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President-elect Donald Trump has promised to introduce a tax overhaul plan that includes estate tax repeal as a priority in his first 100 days, but wealth planners say there are several questions that must be addressed before repeal becomes reality.
Many of the details on estate tax repeal have yet to be hashed out. Neither Trump nor Republican lawmakers have disclosed when such a repeal might take effect, whether the gift tax will continue to exist or what the capital gains tax Trump proposed on the campaign trail might look like.
The lack of certainty has had a “chilling” effect on the estate planning world, Cynda C. Ottaway, president of the American College of Trust and Estate Counsel, told Bloomberg BNA. As a planner, to clients “you’ve got to say, ‘All right, keep your plan in place and stay healthy,’ because you don’t know what’s going to happen,” she said.
“There are just so many unknowns,” she said.
The top question on many practitioners’ minds is whether estate tax repeal will actually occur, and if so, whether it will be permanent.
The June House GOP agenda—" A Better Way: Our Vision for a Confident America"—calls for repeal, as did Trump’s tax plan during the campaign. But even if repeal is included in the anticipated tax overhaul package, to pass through the Senate, Republicans need 60 votes, which may prove difficult, wealth planners said. Republicans control 52 of the 100 seats in the Senate following the November elections.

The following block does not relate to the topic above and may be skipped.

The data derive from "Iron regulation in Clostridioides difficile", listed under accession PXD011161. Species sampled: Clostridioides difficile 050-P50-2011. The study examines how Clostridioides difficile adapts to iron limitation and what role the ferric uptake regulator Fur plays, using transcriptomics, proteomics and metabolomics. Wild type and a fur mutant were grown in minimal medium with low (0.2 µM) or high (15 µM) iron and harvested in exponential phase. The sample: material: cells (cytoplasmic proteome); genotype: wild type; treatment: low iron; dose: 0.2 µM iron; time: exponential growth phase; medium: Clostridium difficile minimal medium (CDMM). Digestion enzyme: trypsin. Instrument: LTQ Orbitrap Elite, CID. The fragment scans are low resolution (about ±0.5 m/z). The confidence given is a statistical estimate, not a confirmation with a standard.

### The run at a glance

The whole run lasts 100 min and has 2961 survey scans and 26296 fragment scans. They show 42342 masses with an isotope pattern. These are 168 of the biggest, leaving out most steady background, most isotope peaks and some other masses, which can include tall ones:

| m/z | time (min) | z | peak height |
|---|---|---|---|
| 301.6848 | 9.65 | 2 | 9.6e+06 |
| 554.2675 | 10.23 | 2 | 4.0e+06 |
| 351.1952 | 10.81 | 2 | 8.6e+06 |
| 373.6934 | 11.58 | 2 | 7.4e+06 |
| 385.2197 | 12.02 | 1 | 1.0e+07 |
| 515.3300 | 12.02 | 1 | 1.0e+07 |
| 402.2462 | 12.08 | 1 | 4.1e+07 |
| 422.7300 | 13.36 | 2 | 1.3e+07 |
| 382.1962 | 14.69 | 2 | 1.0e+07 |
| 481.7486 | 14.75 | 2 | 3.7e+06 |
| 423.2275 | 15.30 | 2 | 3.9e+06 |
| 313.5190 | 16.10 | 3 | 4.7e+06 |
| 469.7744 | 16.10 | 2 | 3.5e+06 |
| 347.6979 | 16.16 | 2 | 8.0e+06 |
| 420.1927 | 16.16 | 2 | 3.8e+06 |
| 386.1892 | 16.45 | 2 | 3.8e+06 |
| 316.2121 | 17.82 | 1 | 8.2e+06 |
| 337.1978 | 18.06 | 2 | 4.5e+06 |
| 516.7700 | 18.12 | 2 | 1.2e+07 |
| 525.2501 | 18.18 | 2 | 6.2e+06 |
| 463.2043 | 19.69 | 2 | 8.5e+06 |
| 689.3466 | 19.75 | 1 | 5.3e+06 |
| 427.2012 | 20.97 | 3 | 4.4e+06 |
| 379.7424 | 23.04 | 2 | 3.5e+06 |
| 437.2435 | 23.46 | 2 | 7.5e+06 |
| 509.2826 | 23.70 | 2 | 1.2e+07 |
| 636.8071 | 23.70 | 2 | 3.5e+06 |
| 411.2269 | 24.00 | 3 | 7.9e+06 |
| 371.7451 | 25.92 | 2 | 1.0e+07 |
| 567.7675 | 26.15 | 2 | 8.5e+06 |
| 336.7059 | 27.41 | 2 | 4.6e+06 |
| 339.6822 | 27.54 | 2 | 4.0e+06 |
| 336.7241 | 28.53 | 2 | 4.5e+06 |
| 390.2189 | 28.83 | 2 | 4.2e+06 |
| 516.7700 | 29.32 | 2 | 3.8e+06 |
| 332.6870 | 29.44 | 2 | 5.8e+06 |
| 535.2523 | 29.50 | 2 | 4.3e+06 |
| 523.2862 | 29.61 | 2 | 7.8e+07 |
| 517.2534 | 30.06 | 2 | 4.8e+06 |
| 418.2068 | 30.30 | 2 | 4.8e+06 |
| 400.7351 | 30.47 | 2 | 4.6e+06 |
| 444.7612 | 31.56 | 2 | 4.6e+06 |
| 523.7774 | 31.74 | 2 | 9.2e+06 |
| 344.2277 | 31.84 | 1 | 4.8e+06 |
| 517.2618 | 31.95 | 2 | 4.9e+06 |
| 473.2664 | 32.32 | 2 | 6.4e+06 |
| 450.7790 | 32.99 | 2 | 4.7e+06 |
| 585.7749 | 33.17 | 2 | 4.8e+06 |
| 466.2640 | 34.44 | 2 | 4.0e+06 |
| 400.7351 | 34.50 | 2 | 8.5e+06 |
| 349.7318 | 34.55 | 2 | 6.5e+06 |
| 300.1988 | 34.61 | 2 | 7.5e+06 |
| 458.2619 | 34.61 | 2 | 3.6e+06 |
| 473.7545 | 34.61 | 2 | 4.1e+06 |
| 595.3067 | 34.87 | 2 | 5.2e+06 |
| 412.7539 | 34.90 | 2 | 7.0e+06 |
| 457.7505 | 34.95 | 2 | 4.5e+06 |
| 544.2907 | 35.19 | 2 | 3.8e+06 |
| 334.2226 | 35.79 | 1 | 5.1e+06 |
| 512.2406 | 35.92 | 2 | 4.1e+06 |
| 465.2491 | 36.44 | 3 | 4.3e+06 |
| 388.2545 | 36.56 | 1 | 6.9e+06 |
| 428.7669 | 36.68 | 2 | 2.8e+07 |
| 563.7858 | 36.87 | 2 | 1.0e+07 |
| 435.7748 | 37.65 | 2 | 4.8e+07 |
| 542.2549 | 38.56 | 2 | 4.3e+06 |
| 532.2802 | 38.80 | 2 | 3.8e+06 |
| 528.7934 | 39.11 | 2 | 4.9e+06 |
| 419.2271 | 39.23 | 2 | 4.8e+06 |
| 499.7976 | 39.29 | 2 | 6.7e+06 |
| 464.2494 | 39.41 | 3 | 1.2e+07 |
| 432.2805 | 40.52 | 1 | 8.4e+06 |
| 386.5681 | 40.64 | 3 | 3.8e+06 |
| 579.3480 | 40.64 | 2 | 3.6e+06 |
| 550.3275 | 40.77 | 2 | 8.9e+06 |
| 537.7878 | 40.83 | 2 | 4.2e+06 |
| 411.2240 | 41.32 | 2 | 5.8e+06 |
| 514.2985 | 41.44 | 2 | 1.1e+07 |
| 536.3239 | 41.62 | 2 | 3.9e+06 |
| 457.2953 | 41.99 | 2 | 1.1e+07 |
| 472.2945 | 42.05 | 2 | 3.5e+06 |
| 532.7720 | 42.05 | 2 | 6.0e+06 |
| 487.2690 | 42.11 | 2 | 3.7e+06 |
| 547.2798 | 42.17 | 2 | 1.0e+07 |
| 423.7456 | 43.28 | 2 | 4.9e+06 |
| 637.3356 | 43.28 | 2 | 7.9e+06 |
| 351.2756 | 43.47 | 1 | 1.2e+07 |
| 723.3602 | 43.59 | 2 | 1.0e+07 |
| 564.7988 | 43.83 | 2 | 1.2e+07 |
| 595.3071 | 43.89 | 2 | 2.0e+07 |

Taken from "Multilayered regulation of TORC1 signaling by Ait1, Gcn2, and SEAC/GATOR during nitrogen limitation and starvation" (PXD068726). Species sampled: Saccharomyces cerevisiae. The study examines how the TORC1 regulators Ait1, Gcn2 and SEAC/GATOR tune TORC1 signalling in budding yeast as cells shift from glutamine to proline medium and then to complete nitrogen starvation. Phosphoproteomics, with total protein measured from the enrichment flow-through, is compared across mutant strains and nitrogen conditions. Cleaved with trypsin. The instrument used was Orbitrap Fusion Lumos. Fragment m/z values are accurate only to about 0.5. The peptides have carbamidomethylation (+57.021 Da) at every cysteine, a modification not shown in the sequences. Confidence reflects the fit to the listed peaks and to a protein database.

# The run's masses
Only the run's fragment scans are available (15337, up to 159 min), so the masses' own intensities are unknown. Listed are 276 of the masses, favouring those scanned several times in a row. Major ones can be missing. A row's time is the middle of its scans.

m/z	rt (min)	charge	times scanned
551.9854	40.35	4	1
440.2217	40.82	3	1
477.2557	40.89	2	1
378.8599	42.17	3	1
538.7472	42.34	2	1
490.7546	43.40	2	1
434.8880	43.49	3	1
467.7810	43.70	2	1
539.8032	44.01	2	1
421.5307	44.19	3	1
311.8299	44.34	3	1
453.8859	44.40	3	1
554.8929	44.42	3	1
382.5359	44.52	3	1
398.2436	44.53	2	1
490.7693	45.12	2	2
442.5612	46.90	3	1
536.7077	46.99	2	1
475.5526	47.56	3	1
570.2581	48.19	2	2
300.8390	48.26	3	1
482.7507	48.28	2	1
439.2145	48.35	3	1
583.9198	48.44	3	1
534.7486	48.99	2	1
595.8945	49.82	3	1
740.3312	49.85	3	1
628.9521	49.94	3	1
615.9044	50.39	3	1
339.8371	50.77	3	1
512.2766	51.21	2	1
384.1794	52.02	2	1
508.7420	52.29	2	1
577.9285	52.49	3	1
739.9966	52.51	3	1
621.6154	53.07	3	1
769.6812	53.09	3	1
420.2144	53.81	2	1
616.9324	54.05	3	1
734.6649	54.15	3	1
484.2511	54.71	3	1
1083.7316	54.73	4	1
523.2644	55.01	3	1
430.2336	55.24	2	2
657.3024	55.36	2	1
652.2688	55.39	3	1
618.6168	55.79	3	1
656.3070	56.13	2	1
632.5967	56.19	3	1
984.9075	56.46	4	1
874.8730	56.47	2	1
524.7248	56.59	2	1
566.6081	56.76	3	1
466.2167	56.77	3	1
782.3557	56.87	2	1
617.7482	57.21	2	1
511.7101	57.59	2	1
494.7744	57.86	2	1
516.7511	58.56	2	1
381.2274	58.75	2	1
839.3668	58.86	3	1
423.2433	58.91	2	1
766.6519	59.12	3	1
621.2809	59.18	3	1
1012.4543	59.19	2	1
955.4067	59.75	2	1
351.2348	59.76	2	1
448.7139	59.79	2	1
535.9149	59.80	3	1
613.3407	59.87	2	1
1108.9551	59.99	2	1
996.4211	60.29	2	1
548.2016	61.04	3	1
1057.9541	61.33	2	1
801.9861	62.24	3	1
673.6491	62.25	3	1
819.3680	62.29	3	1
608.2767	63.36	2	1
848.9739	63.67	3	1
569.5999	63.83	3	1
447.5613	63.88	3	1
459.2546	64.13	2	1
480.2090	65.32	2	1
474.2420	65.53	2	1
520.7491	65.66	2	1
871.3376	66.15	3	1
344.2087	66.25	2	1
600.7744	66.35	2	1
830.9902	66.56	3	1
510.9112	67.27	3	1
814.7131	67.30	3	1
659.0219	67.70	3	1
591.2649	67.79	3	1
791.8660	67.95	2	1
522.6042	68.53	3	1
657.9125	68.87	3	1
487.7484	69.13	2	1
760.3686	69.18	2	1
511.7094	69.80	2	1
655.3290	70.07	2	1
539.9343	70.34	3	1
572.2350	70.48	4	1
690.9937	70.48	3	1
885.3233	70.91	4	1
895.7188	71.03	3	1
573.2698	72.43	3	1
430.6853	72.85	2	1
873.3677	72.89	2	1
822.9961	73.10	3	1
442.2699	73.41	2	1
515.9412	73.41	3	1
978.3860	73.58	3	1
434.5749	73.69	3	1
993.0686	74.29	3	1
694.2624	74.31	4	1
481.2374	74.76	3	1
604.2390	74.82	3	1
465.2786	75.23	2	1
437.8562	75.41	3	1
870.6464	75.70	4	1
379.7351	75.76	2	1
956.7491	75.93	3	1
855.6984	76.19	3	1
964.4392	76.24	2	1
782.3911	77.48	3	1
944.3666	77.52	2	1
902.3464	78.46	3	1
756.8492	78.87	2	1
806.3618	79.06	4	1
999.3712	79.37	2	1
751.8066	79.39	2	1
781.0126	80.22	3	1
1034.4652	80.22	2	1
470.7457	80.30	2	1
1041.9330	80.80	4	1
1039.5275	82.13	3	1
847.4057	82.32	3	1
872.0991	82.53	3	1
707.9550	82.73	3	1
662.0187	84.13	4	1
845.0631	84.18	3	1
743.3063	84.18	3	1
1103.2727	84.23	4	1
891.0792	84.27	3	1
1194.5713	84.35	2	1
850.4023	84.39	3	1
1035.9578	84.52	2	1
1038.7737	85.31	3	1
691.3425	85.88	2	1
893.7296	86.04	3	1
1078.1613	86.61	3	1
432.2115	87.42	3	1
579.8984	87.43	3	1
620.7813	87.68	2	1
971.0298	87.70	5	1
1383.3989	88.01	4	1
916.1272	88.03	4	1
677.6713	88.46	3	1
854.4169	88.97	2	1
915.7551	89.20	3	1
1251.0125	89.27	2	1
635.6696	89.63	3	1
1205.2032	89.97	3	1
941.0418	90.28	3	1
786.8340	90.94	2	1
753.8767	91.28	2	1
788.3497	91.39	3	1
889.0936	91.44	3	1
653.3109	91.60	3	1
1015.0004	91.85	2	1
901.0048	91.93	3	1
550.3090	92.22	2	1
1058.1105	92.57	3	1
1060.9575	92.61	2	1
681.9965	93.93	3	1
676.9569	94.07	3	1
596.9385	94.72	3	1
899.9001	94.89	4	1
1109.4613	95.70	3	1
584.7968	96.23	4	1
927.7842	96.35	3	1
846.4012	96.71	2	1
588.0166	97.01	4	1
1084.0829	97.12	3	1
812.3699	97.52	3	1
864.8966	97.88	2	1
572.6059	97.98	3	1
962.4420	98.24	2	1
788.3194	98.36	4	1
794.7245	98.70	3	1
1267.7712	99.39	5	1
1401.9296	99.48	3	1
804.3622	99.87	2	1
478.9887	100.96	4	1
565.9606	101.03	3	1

Repeal could get passed through a procedural pathway known as reconciliation, which would allow Republicans to push the change through with a simple majority. But that route comes with strings attached. To use reconciliation, Republicans would need a budget resolution first, which could take until March or April. Additionally, legislation passed through reconciliation can’t expand the federal deficit outside the 10-year budget window.
The Economic Growth and Tax Relief Reconciliation Act of 2001 was passed using reconciliation under former President George W. Bush, which led to the temporary repeal of the estate tax in 2010, only to be reinstated the following year. This temporary repeal created a lot of uncertainty for both taxpayers and planners.
Ottaway said that if Congress passed repeal again in that type of “sunset law,” clients may want to consider establishing two estate plans. “One plan would be followed if there is no estate tax upon the death and another that would be followed if the estate tax is reinstated,” she said.
Both Trump’s campaign plan and the House blueprint are silent on the fate of the gift tax.
“You would think if there’s repeal of the estate tax, they would also address the gift tax at the same time, but maybe not,” said John Bergner, a shareholder and chair of the Wealth Preservation Practice Group in the Dallas office of Winstead PC.